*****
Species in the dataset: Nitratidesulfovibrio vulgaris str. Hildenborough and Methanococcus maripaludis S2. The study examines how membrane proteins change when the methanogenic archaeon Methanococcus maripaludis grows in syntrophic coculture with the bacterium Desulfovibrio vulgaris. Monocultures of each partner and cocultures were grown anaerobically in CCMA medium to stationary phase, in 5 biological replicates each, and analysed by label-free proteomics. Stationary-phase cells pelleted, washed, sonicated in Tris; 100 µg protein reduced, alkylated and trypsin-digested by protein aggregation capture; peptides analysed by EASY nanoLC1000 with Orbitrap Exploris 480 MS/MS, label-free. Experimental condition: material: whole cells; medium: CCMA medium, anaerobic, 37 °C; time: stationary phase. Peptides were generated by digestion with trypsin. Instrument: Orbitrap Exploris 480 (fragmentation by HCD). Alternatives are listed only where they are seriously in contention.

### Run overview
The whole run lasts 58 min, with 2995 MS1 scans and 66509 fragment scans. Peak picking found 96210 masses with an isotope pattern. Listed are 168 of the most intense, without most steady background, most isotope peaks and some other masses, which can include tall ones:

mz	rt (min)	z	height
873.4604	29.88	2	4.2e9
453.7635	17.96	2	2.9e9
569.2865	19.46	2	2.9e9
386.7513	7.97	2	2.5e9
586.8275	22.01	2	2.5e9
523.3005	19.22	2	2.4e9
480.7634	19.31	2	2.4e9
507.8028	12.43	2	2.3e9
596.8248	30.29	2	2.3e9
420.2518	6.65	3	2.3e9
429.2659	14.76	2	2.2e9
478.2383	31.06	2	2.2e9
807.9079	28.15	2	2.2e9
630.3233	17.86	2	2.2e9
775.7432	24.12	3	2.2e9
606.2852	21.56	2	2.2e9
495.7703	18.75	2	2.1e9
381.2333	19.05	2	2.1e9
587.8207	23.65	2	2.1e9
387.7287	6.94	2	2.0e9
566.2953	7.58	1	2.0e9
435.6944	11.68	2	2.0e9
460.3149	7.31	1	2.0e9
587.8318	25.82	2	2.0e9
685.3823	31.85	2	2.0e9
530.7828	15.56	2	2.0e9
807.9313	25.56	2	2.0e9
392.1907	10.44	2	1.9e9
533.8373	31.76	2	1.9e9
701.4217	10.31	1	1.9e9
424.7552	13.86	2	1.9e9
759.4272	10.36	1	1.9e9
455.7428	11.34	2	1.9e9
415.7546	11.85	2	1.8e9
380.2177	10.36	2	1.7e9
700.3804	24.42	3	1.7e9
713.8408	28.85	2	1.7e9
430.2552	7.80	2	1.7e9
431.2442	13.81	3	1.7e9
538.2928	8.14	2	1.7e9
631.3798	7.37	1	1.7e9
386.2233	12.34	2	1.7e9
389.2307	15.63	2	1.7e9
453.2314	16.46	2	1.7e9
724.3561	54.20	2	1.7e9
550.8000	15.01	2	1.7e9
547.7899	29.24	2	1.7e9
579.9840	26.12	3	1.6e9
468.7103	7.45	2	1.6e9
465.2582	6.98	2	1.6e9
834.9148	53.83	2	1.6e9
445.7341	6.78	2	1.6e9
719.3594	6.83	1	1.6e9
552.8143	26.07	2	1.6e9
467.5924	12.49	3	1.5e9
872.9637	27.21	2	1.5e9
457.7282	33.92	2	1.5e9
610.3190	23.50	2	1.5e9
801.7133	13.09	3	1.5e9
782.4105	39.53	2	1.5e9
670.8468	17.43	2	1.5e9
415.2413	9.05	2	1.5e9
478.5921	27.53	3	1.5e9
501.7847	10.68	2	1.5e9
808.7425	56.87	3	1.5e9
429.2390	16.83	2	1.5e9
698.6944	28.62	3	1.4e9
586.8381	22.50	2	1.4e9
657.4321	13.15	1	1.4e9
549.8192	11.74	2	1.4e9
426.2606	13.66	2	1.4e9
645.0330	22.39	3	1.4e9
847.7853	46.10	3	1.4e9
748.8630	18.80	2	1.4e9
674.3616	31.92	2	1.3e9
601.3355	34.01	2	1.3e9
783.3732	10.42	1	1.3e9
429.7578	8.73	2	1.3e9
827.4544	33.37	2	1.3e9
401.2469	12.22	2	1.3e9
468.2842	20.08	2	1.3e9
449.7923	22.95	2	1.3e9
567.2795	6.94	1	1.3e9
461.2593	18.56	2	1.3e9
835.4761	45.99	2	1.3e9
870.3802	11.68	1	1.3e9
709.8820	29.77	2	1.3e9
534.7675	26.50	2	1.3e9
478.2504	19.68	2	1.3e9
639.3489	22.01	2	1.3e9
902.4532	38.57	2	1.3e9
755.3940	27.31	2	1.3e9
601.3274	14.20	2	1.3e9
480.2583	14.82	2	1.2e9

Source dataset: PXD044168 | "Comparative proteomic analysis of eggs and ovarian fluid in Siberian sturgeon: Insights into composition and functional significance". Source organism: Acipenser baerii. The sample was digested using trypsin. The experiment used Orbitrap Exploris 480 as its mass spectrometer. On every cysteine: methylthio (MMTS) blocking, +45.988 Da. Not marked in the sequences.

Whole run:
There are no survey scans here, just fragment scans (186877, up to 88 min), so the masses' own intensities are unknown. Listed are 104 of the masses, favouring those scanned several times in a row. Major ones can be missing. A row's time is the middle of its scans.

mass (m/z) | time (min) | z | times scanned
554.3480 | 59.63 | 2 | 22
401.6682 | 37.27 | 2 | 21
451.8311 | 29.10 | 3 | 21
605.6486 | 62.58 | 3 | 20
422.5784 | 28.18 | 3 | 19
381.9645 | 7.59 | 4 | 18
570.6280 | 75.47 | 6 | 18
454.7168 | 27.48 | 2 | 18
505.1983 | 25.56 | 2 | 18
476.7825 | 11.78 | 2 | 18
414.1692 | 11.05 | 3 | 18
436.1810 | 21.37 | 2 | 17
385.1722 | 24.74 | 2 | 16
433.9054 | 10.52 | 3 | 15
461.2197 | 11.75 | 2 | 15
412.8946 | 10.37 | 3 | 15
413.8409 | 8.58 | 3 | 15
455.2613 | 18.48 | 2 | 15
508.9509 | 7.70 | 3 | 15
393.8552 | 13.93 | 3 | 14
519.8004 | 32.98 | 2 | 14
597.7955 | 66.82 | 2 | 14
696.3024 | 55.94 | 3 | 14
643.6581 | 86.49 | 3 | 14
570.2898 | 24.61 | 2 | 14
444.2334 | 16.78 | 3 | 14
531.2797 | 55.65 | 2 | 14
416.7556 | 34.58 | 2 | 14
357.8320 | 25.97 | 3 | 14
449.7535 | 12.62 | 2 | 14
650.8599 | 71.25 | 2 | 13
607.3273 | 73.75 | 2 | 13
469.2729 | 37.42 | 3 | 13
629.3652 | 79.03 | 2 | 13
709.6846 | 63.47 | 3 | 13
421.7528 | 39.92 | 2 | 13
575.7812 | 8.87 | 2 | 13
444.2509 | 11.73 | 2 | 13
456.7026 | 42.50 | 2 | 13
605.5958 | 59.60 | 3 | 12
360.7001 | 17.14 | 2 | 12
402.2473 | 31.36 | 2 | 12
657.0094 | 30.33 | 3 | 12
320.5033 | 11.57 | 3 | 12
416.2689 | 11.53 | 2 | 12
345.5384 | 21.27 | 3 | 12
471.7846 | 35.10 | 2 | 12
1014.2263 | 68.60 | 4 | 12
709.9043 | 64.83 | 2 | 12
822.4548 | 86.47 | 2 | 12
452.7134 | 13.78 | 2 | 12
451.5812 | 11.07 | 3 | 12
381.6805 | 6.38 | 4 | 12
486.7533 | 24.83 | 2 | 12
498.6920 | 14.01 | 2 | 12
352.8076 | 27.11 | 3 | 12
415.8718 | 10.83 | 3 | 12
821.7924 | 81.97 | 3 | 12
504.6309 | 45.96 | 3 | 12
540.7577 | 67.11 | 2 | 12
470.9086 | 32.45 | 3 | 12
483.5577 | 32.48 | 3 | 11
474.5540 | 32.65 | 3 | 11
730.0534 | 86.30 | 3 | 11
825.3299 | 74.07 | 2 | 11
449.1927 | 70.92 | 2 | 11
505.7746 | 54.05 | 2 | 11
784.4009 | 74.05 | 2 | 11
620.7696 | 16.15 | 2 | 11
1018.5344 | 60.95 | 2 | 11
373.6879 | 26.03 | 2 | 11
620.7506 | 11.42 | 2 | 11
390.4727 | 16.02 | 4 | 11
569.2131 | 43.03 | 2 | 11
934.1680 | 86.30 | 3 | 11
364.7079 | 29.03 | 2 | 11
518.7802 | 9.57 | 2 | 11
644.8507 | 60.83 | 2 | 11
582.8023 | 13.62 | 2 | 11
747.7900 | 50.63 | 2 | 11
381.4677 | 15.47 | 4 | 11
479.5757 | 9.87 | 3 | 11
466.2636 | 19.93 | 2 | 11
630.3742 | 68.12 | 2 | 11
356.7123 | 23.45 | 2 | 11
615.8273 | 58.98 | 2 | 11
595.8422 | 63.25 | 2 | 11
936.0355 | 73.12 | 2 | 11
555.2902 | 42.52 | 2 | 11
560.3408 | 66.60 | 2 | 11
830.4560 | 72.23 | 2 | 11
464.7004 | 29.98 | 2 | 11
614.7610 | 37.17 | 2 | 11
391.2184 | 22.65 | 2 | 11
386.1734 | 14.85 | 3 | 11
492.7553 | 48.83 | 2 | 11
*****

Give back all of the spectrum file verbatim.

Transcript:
Species in the dataset: Nitratidesulfovibrio vulgaris str. Hildenborough and Methanococcus maripaludis S2. The study examines how membrane proteins change when the methanogenic archaeon Methanococcus maripaludis grows in syntrophic coculture with the bacterium Desulfovibrio vulgaris. Monocultures of each partner and cocultures were grown anaerobically in CCMA medium to stationary phase, in 5 biological replicates each, and analysed by label-free proteomics. Stationary-phase cells pelleted, washed, sonicated in Tris; 100 µg protein reduced, alkylated and trypsin-digested by protein aggregation capture; peptides analysed by EASY nanoLC1000 with Orbitrap Exploris 480 MS/MS, label-free. Experimental condition: material: whole cells; medium: CCMA medium, anaerobic, 37 °C; time: stationary phase. Peptides were generated by digestion with trypsin. Instrument: Orbitrap Exploris 480 (fragmentation by HCD). Alternatives are listed only where they are seriously in contention.

### Run overview
The whole run lasts 58 min, with 2995 MS1 scans and 66509 fragment scans. Peak picking found 96210 masses with an isotope pattern. Listed are 168 of the most intense, without most steady background, most isotope peaks and some other masses, which can include tall ones:

mz	rt (min)	z	height
873.4604	29.88	2	4.2e9
453.7635	17.96	2	2.9e9
569.2865	19.46	2	2.9e9
386.7513	7.97	2	2.5e9
586.8275	22.01	2	2.5e9
523.3005	19.22	2	2.4e9
480.7634	19.31	2	2.4e9
507.8028	12.43	2	2.3e9
596.8248	30.29	2	2.3e9
420.2518	6.65	3	2.3e9
429.2659	14.76	2	2.2e9
478.2383	31.06	2	2.2e9
807.9079	28.15	2	2.2e9
630.3233	17.86	2	2.2e9
775.7432	24.12	3	2.2e9
606.2852	21.56	2	2.2e9
495.7703	18.75	2	2.1e9
381.2333	19.05	2	2.1e9
587.8207	23.65	2	2.1e9
387.7287	6.94	2	2.0e9
566.2953	7.58	1	2.0e9
435.6944	11.68	2	2.0e9
460.3149	7.31	1	2.0e9
587.8318	25.82	2	2.0e9
685.3823	31.85	2	2.0e9
530.7828	15.56	2	2.0e9
807.9313	25.56	2	2.0e9
392.1907	10.44	2	1.9e9
533.8373	31.76	2	1.9e9
701.4217	10.31	1	1.9e9
424.7552	13.86	2	1.9e9
759.4272	10.36	1	1.9e9
455.7428	11.34	2	1.9e9
415.7546	11.85	2	1.8e9
380.2177	10.36	2	1.7e9
700.3804	24.42	3	1.7e9
713.8408	28.85	2	1.7e9
430.2552	7.80	2	1.7e9
431.2442	13.81	3	1.7e9
538.2928	8.14	2	1.7e9
631.3798	7.37	1	1.7e9
386.2233	12.34	2	1.7e9
389.2307	15.63	2	1.7e9
453.2314	16.46	2	1.7e9
724.3561	54.20	2	1.7e9
550.8000	15.01	2	1.7e9
547.7899	29.24	2	1.7e9
579.9840	26.12	3	1.6e9
468.7103	7.45	2	1.6e9
465.2582	6.98	2	1.6e9
834.9148	53.83	2	1.6e9
445.7341	6.78	2	1.6e9
719.3594	6.83	1	1.6e9
552.8143	26.07	2	1.6e9
467.5924	12.49	3	1.5e9
872.9637	27.21	2	1.5e9
457.7282	33.92	2	1.5e9
610.3190	23.50	2	1.5e9
801.7133	13.09	3	1.5e9
782.4105	39.53	2	1.5e9
670.8468	17.43	2	1.5e9
415.2413	9.05	2	1.5e9
478.5921	27.53	3	1.5e9
501.7847	10.68	2	1.5e9
808.7425	56.87	3	1.5e9
429.2390	16.83	2	1.5e9
698.6944	28.62	3	1.4e9
586.8381	22.50	2	1.4e9
657.4321	13.15	1	1.4e9
549.8192	11.74	2	1.4e9
426.2606	13.66	2	1.4e9
645.0330	22.39	3	1.4e9
847.7853	46.10	3	1.4e9
748.8630	18.80	2	1.4e9
674.3616	31.92	2	1.3e9
601.3355	34.01	2	1.3e9
783.3732	10.42	1	1.3e9
429.7578	8.73	2	1.3e9
827.4544	33.37	2	1.3e9
401.2469	12.22	2	1.3e9
468.2842	20.08	2	1.3e9
449.7923	22.95	2	1.3e9
567.2795	6.94	1	1.3e9
461.2593	18.56	2	1.3e9
835.4761	45.99	2	1.3e9
870.3802	11.68	1	1.3e9
709.8820	29.77	2	1.3e9
534.7675	26.50	2	1.3e9
478.2504	19.68	2	1.3e9
639.3489	22.01	2	1.3e9
902.4532	38.57	2	1.3e9
755.3940	27.31	2	1.3e9
601.3274	14.20	2	1.3e9
480.2583	14.82	2	1.2e9

Source dataset: PXD044168 | "Comparative proteomic analysis of eggs and ovarian fluid in Siberian sturgeon: Insights into composition and functional significance". Source organism: Acipenser baerii. The sample was digested using trypsin. The experiment used Orbitrap Exploris 480 as its mass spectrometer. On every cysteine: methylthio (MMTS) blocking, +45.988 Da. Not marked in the sequences.

Whole run:
There are no survey scans here, just fragment scans (186877, up to 88 min), so the masses' own intensities are unknown. Listed are 104 of the masses, favouring those scanned several times in a row. Major ones can be missing. A row's time is the middle of its scans.

mass (m/z) | time (min) | z | times scanned
554.3480 | 59.63 | 2 | 22
401.6682 | 37.27 | 2 | 21
451.8311 | 29.10 | 3 | 21
605.6486 | 62.58 | 3 | 20
422.5784 | 28.18 | 3 | 19
381.9645 | 7.59 | 4 | 18
570.6280 | 75.47 | 6 | 18
454.7168 | 27.48 | 2 | 18
505.1983 | 25.56 | 2 | 18
476.7825 | 11.78 | 2 | 18
414.1692 | 11.05 | 3 | 18
436.1810 | 21.37 | 2 | 17
385.1722 | 24.74 | 2 | 16
433.9054 | 10.52 | 3 | 15
461.2197 | 11.75 | 2 | 15
412.8946 | 10.37 | 3 | 15
413.8409 | 8.58 | 3 | 15
455.2613 | 18.48 | 2 | 15
508.9509 | 7.70 | 3 | 15
393.8552 | 13.93 | 3 | 14
519.8004 | 32.98 | 2 | 14
597.7955 | 66.82 | 2 | 14
696.3024 | 55.94 | 3 | 14
643.6581 | 86.49 | 3 | 14
570.2898 | 24.61 | 2 | 14
444.2334 | 16.78 | 3 | 14
531.2797 | 55.65 | 2 | 14
416.7556 | 34.58 | 2 | 14
357.8320 | 25.97 | 3 | 14
449.7535 | 12.62 | 2 | 14
650.8599 | 71.25 | 2 | 13
607.3273 | 73.75 | 2 | 13
469.2729 | 37.42 | 3 | 13
629.3652 | 79.03 | 2 | 13
709.6846 | 63.47 | 3 | 13
421.7528 | 39.92 | 2 | 13
575.7812 | 8.87 | 2 | 13
444.2509 | 11.73 | 2 | 13
456.7026 | 42.50 | 2 | 13
605.5958 | 59.60 | 3 | 12
360.7001 | 17.14 | 2 | 12
402.2473 | 31.36 | 2 | 12
657.0094 | 30.33 | 3 | 12
320.5033 | 11.57 | 3 | 12
416.2689 | 11.53 | 2 | 12
345.5384 | 21.27 | 3 | 12
471.7846 | 35.10 | 2 | 12
1014.2263 | 68.60 | 4 | 12
709.9043 | 64.83 | 2 | 12
822.4548 | 86.47 | 2 | 12
452.7134 | 13.78 | 2 | 12
451.5812 | 11.07 | 3 | 12
381.6805 | 6.38 | 4 | 12
486.7533 | 24.83 | 2 | 12
498.6920 | 14.01 | 2 | 12
352.8076 | 27.11 | 3 | 12
415.8718 | 10.83 | 3 | 12
821.7924 | 81.97 | 3 | 12
504.6309 | 45.96 | 3 | 12
540.7577 | 67.11 | 2 | 12
470.9086 | 32.45 | 3 | 12
483.5577 | 32.48 | 3 | 11
474.5540 | 32.65 | 3 | 11
730.0534 | 86.30 | 3 | 11
825.3299 | 74.07 | 2 | 11
449.1927 | 70.92 | 2 | 11
505.7746 | 54.05 | 2 | 11
784.4009 | 74.05 | 2 | 11
620.7696 | 16.15 | 2 | 11
1018.5344 | 60.95 | 2 | 11
373.6879 | 26.03 | 2 | 11
620.7506 | 11.42 | 2 | 11
390.4727 | 16.02 | 4 | 11
569.2131 | 43.03 | 2 | 11
934.1680 | 86.30 | 3 | 11
364.7079 | 29.03 | 2 | 11
518.7802 | 9.57 | 2 | 11
644.8507 | 60.83 | 2 | 11
582.8023 | 13.62 | 2 | 11
747.7900 | 50.63 | 2 | 11
381.4677 | 15.47 | 4 | 11
479.5757 | 9.87 | 3 | 11
466.2636 | 19.93 | 2 | 11
630.3742 | 68.12 | 2 | 11
356.7123 | 23.45 | 2 | 11
615.8273 | 58.98 | 2 | 11
595.8422 | 63.25 | 2 | 11
936.0355 | 73.12 | 2 | 11
555.2902 | 42.52 | 2 | 11
560.3408 | 66.60 | 2 | 11
830.4560 | 72.23 | 2 | 11
464.7004 | 29.98 | 2 | 11
614.7610 | 37.17 | 2 | 11
391.2184 | 22.65 | 2 | 11
386.1734 | 14.85 | 3 | 11
492.7553 | 48.83 | 2 | 11